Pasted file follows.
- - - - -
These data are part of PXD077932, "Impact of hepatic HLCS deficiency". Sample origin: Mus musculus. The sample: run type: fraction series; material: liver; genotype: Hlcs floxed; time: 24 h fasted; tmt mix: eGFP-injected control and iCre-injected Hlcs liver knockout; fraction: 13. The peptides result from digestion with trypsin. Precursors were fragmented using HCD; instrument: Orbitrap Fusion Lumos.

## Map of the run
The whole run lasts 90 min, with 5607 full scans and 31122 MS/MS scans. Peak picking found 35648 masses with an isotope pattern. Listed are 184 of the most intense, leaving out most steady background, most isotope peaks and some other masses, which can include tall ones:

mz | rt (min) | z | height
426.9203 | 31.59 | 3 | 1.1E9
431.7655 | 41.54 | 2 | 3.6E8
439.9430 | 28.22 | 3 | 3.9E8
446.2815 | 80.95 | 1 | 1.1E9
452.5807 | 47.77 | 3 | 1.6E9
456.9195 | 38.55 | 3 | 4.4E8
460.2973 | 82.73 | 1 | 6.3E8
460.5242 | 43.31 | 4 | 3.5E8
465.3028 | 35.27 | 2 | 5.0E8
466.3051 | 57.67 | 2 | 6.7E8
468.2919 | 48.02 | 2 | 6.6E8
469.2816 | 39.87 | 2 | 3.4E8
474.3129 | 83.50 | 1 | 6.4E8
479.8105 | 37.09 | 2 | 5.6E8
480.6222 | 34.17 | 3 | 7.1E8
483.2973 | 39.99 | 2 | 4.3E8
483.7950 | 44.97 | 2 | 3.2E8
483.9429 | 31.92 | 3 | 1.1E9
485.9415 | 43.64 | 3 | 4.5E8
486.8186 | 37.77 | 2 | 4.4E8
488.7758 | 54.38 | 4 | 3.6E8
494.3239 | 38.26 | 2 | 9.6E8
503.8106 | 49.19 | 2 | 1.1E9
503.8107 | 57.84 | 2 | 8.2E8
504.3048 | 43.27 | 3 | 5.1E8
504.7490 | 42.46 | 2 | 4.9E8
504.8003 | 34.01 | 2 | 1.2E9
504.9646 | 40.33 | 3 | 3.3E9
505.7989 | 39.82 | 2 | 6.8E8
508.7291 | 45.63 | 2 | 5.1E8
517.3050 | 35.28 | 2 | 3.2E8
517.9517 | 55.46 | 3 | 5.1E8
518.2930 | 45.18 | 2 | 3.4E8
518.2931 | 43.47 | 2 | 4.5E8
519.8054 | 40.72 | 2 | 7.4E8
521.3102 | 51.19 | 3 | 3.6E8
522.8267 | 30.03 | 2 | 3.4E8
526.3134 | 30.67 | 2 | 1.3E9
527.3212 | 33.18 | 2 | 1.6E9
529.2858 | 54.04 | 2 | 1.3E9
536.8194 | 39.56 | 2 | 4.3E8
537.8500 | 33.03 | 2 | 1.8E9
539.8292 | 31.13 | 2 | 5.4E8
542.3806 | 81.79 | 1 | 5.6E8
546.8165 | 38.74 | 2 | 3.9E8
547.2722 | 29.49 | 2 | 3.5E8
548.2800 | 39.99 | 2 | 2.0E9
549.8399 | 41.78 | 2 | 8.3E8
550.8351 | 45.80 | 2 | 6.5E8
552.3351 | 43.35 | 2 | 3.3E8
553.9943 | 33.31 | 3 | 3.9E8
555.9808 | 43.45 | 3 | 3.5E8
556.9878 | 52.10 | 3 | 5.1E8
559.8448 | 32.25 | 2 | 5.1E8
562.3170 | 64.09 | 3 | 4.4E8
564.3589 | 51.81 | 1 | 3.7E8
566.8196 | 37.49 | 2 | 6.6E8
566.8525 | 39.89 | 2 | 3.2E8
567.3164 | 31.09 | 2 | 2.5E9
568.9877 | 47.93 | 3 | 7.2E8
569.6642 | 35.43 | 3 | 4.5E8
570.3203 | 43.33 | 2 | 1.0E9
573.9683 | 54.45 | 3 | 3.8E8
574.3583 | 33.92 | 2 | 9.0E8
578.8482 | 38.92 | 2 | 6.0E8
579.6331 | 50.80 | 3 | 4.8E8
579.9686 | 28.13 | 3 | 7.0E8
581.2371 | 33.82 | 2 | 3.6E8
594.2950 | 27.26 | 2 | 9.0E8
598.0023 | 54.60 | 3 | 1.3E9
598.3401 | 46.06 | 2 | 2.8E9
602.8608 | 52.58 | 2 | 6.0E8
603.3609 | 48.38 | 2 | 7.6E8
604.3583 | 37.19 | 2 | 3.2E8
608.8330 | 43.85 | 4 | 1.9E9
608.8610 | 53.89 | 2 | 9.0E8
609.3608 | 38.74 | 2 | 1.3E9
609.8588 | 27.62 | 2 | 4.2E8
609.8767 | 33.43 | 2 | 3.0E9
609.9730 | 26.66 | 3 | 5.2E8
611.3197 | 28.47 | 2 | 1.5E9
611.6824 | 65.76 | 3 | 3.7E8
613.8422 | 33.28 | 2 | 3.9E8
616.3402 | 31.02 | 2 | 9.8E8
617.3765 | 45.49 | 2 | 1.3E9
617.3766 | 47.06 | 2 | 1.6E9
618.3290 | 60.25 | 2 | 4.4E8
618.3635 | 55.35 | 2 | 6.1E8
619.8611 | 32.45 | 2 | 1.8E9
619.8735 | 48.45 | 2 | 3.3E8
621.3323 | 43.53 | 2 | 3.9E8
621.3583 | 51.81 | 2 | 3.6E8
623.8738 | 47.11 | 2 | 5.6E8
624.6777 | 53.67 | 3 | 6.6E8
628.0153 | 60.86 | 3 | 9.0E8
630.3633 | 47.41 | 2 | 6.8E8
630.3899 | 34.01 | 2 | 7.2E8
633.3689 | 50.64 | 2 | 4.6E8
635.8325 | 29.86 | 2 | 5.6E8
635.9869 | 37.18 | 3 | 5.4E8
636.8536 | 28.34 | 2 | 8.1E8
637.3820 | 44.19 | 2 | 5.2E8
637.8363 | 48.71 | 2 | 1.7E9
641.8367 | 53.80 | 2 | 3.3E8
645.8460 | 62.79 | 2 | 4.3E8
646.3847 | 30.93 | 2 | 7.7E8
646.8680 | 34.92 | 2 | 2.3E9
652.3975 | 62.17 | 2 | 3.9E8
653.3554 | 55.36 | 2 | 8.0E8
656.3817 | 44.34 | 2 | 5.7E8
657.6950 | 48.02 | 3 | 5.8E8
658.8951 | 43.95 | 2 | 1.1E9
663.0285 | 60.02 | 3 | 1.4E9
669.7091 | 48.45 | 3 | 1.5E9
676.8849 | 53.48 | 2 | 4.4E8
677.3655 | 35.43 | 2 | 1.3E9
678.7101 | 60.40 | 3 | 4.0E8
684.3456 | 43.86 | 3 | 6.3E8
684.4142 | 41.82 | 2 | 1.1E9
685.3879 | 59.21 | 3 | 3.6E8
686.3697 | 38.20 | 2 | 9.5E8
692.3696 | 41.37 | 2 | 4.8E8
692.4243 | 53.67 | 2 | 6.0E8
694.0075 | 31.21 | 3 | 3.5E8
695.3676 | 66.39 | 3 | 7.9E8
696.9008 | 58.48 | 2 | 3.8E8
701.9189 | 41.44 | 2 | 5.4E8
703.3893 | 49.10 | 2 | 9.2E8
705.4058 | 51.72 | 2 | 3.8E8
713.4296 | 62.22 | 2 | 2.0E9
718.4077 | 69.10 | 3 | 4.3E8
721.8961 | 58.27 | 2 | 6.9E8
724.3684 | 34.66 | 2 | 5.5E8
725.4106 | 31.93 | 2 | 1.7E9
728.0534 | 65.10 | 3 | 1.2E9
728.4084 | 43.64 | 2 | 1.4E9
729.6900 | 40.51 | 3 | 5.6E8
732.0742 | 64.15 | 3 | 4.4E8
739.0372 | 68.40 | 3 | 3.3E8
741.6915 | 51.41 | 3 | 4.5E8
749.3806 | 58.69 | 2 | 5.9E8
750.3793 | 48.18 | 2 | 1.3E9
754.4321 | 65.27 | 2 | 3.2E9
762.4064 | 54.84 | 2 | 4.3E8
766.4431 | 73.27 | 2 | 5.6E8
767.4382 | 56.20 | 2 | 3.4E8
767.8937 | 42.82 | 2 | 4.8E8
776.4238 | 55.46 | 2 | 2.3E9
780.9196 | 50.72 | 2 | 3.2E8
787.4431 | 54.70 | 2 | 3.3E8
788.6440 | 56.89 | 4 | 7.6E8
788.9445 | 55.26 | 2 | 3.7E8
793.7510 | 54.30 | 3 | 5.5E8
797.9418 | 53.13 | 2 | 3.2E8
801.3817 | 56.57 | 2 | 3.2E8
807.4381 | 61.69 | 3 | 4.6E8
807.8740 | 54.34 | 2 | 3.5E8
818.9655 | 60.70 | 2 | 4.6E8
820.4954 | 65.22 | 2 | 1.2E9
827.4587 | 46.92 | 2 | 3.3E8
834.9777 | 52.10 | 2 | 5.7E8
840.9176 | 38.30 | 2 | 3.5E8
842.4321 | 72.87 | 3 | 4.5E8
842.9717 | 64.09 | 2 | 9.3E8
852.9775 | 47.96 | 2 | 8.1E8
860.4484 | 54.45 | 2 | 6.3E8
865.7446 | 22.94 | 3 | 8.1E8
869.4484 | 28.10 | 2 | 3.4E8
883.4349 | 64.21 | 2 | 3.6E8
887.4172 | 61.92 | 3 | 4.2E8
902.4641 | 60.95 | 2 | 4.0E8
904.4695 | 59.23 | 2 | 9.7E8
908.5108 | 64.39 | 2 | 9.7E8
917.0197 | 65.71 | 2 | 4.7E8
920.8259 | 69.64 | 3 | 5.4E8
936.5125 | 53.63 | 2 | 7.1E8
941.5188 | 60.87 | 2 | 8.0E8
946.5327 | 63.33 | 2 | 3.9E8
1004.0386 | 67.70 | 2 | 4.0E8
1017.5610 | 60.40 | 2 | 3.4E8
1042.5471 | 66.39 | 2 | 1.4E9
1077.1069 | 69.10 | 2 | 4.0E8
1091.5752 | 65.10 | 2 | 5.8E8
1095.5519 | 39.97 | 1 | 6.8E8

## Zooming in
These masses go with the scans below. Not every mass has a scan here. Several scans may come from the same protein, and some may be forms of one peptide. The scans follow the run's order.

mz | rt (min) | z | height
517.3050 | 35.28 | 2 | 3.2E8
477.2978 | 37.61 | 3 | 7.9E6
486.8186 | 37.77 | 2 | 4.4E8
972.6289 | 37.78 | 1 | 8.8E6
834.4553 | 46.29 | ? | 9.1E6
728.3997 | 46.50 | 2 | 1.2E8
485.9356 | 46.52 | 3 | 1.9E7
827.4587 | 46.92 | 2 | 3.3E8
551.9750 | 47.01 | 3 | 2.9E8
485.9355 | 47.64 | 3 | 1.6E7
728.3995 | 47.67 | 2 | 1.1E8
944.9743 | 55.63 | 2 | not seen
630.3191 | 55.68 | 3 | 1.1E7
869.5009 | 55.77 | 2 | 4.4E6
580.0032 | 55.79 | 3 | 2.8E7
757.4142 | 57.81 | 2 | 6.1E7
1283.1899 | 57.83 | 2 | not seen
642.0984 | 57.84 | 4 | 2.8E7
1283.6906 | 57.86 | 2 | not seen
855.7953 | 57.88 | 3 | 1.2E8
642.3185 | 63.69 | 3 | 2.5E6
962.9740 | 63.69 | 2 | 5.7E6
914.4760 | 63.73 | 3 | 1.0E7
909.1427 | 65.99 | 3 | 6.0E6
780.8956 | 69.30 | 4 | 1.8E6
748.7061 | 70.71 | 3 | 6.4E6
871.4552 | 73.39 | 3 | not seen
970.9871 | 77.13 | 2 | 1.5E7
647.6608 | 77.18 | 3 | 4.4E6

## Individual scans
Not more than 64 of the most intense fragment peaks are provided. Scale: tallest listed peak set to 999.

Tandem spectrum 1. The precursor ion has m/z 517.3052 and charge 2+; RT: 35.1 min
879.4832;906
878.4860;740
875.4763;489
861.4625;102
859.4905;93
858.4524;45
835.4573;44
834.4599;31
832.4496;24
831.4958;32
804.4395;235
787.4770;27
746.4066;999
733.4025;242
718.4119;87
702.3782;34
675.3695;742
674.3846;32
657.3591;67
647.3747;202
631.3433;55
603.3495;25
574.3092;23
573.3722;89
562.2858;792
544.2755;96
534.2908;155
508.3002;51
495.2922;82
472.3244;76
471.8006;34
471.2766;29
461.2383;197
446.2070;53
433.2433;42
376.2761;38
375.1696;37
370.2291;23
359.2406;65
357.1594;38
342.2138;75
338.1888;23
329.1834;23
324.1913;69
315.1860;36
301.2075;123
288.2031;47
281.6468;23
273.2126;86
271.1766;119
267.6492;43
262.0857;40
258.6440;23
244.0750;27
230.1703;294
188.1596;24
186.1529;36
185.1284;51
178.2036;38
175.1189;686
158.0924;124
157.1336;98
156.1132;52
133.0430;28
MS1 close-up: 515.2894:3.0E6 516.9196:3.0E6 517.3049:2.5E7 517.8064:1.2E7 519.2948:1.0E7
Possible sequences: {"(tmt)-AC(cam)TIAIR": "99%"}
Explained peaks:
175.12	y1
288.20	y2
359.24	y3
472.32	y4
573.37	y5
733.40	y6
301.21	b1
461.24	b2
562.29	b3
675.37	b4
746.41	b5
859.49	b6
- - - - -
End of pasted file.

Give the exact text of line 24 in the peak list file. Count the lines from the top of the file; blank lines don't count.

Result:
486.8186 | 37.77 | 2 | 4.4E8